The Ministry of Education in Ontario suggests it is crucial to ensure people “either […] believe their current resources are sufficient […to meet the goal] or they are confident they will be given the additional expertise and support they need” (Ideas into Action Bulletin 4, p. 4). Holmberg (2014) found goals were more attainable when implemented within a supportive framework that provided teachers “with feedback, direction, monitoring and communication” (p. 16). Outlining a clear target as well as key steps for measuring progress and achievement of the goal is important (Sinay, Ryan, & Walter, 2016). Goals need to be operationalized-connected to key actions and strategies by being made public, given a timeframe, a description of how they will be accomplished and a means to be monitored and evaluated (Rader, 2005). Holmberg (2014) believes improvement goals can sometimes be “specific in what they want to achieve; however, they lack measurability and descriptions of how to achieve them. This creates broad and often abstract  goals that are at risk of remaining empty promises” (p. 14). Monitoring allows one to adjust targets or strategies accordingly to ensure success and Detert et al. (2000) point out: “one common element of failed reforms is the fact that innovations rarely have performance goals attached to them which are measured and assessed over time” (p. 159). 

In sum, there are many important factors that determine whether or not goal-setting will be a successful part of school improvement planning:

  1. Goals must be specific and clearly communicated to stakeholders
  2. Goals must be challenging yet obtainable
  3. Long-term targets should be broken down into shorter-term objectives
  4. Teachers and other stakeholders should be involved in the creation of goals, strategies and key actions to ensure they are attainable and to increase motivation to achieve them 
  5. Goals should be tied to the current capacity of the system and be linked with strategies/actions that provide people with the resources and tools necessary to successfully achieve them
  6. Articulation of goals needs to include the objective and detailed steps for how to track progress towards goals and evaluation of outcomes

(Sinay, Ryan, & Walter, 2016).

The consequence of successfully achieving goals leads to the desire to improve further, the creation of new goals and motivation and commitment to succeed again.

Note: This article is a truncated version of a longer version cited as: Sinay, E., Ryan, T. G., & Walter, S. (2016). Research series on school effectiveness and school improvement: Goal setting. (Research Report No. 16/17-05). Toronto, Ontario, Canada: Toronto District School Board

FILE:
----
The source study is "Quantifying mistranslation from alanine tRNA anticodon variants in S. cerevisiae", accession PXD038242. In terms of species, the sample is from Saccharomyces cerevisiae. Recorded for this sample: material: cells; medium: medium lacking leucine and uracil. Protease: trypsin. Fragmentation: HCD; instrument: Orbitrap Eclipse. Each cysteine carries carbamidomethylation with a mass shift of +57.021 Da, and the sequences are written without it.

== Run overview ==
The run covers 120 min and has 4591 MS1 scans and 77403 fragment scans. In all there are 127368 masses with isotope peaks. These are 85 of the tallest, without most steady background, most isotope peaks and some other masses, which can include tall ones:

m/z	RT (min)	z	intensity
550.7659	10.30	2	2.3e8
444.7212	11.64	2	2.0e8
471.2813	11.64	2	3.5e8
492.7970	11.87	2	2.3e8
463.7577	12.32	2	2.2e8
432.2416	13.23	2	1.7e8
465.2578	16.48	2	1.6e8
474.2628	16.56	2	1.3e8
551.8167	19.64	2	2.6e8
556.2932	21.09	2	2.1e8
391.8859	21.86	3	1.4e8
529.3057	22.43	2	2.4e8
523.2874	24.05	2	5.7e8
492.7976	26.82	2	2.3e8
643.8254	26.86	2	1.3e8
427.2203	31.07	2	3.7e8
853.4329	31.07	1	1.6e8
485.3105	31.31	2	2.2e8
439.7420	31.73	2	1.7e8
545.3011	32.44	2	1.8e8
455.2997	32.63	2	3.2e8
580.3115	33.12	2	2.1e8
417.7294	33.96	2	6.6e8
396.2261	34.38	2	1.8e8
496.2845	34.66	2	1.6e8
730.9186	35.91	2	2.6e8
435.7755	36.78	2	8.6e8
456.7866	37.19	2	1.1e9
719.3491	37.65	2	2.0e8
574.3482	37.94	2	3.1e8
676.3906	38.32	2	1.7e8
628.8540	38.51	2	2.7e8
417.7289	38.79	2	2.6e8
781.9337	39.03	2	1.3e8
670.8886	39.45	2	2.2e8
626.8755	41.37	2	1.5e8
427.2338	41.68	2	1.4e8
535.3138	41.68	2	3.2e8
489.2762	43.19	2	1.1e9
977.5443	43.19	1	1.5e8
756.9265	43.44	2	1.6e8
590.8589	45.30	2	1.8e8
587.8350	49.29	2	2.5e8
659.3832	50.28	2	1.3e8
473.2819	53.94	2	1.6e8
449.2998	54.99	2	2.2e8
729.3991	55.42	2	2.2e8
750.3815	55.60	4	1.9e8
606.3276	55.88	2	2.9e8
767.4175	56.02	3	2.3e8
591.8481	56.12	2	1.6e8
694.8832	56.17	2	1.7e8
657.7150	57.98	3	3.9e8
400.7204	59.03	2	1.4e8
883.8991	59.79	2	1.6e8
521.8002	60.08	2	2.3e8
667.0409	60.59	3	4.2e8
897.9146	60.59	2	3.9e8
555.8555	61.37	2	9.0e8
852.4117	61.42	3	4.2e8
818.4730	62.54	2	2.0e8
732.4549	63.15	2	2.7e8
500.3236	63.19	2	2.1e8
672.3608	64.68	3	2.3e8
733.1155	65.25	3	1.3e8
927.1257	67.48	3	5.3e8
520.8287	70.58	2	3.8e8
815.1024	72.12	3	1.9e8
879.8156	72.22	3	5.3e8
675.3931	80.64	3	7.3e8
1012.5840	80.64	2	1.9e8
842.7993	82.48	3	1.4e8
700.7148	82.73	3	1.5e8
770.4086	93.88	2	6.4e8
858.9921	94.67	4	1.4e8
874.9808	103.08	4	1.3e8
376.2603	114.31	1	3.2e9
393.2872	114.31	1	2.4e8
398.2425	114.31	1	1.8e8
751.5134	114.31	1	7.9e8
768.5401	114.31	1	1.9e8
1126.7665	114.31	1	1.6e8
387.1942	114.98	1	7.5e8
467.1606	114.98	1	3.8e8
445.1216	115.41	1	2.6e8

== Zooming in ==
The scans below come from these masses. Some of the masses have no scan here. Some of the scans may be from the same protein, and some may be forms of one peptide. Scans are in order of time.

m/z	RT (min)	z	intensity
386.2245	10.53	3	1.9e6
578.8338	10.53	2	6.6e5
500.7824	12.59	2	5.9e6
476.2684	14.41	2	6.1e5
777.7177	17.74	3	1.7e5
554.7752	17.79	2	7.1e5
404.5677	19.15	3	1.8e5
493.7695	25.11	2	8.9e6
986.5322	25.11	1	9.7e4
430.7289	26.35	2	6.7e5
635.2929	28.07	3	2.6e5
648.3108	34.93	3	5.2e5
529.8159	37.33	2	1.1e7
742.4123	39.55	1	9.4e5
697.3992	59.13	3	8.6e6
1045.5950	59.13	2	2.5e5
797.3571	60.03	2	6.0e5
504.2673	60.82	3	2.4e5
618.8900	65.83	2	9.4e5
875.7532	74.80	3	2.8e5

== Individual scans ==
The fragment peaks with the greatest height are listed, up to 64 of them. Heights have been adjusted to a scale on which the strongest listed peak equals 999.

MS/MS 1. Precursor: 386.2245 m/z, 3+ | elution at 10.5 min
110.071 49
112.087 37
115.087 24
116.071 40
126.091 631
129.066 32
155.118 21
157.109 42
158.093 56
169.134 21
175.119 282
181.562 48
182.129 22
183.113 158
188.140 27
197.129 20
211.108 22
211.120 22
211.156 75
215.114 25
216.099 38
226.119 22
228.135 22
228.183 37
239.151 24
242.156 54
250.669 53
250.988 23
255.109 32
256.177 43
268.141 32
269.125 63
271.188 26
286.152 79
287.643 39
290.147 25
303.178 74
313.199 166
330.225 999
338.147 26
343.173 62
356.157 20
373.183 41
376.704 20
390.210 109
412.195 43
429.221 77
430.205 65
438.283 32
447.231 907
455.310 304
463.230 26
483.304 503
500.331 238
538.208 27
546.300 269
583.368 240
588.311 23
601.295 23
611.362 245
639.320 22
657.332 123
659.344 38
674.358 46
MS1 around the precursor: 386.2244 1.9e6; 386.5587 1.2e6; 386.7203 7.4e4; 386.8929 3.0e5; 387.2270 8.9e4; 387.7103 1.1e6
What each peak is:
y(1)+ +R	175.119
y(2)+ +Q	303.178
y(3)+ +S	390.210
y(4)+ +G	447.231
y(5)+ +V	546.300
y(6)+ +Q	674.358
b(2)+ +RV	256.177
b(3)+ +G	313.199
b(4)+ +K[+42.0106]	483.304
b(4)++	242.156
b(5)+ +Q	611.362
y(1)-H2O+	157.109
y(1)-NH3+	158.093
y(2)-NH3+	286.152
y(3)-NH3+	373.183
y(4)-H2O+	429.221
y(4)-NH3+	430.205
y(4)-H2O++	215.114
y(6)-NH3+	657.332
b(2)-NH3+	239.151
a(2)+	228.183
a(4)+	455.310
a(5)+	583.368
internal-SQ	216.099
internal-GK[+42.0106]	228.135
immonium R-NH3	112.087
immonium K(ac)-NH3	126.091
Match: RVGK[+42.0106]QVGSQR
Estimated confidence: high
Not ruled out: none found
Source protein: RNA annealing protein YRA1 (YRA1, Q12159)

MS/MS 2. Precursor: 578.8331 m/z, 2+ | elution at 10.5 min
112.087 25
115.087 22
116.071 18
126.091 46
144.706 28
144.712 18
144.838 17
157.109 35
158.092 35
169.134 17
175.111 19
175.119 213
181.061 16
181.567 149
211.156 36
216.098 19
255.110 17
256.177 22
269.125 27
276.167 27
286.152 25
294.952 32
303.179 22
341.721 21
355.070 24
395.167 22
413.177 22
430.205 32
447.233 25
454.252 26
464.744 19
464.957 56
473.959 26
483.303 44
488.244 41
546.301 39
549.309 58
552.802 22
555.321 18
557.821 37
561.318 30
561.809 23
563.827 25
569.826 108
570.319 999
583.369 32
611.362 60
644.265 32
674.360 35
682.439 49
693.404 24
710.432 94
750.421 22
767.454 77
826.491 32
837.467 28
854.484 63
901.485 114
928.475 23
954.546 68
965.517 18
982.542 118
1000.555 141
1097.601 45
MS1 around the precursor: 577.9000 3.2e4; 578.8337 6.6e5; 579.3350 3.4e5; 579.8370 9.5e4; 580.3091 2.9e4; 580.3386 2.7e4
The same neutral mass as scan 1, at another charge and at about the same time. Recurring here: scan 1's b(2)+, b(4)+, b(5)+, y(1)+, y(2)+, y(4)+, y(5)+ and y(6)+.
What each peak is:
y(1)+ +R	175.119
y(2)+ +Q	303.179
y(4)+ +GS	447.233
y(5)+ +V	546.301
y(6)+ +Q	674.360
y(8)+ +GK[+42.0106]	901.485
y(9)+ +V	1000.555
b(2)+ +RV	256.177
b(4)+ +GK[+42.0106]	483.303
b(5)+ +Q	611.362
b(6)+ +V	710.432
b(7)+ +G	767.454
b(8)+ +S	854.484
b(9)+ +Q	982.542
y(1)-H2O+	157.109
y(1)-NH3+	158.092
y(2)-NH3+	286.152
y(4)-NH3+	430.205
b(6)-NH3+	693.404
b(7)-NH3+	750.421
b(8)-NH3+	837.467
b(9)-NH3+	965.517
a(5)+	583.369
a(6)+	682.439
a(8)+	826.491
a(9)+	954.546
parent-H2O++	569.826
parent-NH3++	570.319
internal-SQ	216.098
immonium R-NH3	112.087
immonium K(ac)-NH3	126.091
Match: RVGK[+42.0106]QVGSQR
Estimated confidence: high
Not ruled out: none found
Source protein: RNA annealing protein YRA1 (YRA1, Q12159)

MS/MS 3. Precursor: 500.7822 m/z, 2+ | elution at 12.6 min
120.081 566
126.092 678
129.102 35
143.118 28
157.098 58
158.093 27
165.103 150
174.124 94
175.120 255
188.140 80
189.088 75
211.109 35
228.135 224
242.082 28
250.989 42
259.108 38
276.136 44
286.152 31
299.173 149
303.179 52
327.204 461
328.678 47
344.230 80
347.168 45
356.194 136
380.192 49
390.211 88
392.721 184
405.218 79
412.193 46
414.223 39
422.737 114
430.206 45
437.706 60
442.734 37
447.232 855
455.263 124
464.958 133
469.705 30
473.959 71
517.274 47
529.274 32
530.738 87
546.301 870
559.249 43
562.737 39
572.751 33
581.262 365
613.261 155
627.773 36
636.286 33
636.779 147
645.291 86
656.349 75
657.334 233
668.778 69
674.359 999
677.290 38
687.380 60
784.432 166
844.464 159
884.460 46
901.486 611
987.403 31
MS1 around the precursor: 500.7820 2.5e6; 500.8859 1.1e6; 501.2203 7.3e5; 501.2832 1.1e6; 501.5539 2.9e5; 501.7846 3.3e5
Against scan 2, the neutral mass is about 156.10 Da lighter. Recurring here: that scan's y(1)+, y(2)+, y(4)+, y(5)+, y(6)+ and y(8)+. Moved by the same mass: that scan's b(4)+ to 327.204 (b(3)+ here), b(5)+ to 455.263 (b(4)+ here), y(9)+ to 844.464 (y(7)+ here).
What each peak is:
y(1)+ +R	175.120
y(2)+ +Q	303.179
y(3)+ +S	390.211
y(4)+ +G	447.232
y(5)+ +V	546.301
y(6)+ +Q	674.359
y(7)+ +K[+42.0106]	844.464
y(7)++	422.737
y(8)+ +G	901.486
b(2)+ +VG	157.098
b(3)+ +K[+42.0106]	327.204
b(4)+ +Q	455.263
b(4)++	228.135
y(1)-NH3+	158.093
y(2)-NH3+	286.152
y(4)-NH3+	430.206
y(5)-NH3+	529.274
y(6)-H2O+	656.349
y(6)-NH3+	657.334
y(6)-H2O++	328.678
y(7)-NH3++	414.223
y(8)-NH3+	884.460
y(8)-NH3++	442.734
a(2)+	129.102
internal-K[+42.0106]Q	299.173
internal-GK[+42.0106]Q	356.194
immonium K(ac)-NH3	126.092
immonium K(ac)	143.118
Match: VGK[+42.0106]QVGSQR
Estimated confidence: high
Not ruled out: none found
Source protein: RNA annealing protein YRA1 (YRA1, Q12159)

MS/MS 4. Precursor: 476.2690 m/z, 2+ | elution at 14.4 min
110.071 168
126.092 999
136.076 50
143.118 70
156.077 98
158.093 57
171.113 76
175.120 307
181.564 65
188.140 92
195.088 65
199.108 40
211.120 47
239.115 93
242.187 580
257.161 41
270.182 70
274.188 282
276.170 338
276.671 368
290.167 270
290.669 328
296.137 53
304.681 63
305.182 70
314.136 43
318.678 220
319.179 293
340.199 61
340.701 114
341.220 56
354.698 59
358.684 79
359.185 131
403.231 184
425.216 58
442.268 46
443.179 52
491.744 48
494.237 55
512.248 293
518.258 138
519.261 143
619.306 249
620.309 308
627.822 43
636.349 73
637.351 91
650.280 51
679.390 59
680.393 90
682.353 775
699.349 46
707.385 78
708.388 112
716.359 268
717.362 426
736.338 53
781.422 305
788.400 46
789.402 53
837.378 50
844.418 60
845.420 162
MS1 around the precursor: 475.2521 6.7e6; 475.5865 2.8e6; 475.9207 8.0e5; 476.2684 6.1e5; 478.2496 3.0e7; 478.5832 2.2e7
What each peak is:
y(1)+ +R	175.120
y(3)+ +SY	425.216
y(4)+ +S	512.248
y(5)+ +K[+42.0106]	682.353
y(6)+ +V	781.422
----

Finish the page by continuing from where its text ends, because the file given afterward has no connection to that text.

AUTHOR BIOS:
Thomas Ryan is full professor at Nipissing University, Schulich School of Education in North Bay, Ontario.
Erhan Sinay is research coordinator with the Toronto District School Board.
References
Brudan, A. (2010). An introduction to theory in management performance: Goal setting theory. Retrieved from http://www.performancemagazine.org/an-introduction-to-theory-in-performance-management-goal-setting-theory/ Caputo, A., & Rastelli, V. (2014). School improvement plans and student achievement: Preliminary evidence from the Quality and Merit Project in Italy. Improving Schools, 17(1), 72-98. DOI: 10.1177/1365480213515800 Chappuis, S., Chappuis, J., & Stiggins, R. (2009). Supporting Teaching Learning Teams. Educational Leadership, 66(5), 12-16. Coombs-Richardson, R., & Tolson, H. (2005). A comparison of values rankings for selected American and Australian Teachers. Journal of Research in International Education, 4(3), 263-277. Detert, J.R., Kopel, M., Mauriel, J., & Jenni, R. (2000). Quality management in U.S. high schools: Evidence from the field. Journal of School Leadership, 10(2), 158-187. DuBrin, A. J. (2012). Essentials of management. Mason, OH: Cengage South-Western. Erez, M. (1995). Goal-Setting, Goal-Orentation . In N. Nicholson, P. Audia, and M. Pillutla, (Eds). Blackwell Encyclopedic Dictionary of Organizational Behavior (2nd. Ed.). Oxford, UK: Blackwell. Grant, L., & Stronge, J. (2013). Student achievement goal setting: Using data to improve teaching and learning. New York, NY: Routledge. Hannula, M. (2006). Motivation in mathematics: goals reflected in emotions. Educational Studies in Mathematics, 63(2), 165-178. Hanover Research. (2014). Best practices for school improvement planning. http://www.hanoverresearch.com/media/Best-Practices-for-School-Improvement-Planning1.pdf Holmberg, S. (2014). Principal’s goal-setting and actions while managing: An explorative study of locally-created goals and principals’ actions while managing their schools. (Masters thesis). Uppsala Universitet. Locke, E.A., & G.P. Latham. (2002). Building a practically useful theory of goal setting and task motivation: A 35-year odyssey. American Psychologist 57(9). 705-717. Lunenburg, F.C., (2011). Goal setting theory of motivation. International Journal of Management, Business and Administration, 15 (1). Retrieved from http://www.nationalforum.com/Electronic%20Journal%20Volumes/Lunenburg,%20Fred%20C.%20Goal-Setting%20Theoryof%20Motivation%20IJMBA%20V15%20N1%202011.Pdf Muchinsky, P.M. (2000). Psychology Applied to Work. USA: Wadsworth. Newman, R. (2012). GOAL SETTING to achieve results. Leadership, 41(3), 12-38. Ontario Ministry of Education. (2013-14). Ideas into action bulletin 4. Toronto: Ontario Ministry of Education. ISSN: 1920-5651 (online). Oxford English Dictionary. (2010). Oxford English Dictionary (2nd ed.). (on-line). Oxford: Clarendon Press. Retrieved from http://www.oed.com:80/Entry/79557 Rader, L.A. (2005). Goal setting for students and teachers-six steps to success. The Clearing House, 78(3), 123-126. Renando, C. (2016, September 19). The anatomy of a New Year’s resolution: Goal setting psychology by Gary Latham and Edwin Locke. Retrieved from http://www.sidewaysthoughts.com/blog/2011/01/the-anatomy-of-a-new-years-resolution-goal-setting-psychology-by-gary-latham-and-edwin-locke/ Ryan, T.G., Schruder, C.R., & Robinson, S. (2013). Selected concurrent pre-service teachers: An analysis of values. Issues in Educational Research, 21 (1), 23-59. Sinay, E., Ryan, T. G., & Walter, S. (2016). Research series on school effectiveness and school improvement: Goal setting. (Research Report No. 16/17-05). Toronto, Ontario, Canada: Toronto District School Board Toronto District School Board. (2016, Septemeber). Our vision for learning: Our Educators’ Guide to School Improvement and School Effectiveness. Toronto: Author. Retrieved from http://www.tdsb.on.ca/Portals/0/docs/A%20Vision%20for%20Learning%20in%20TDSB_August%2031.pdf Tubbs, M.E. (1993). Commitment as a moderator of the goal – performance relation: A case of clearer construct definition. Journal of Applied Psychology, 78, 86-97.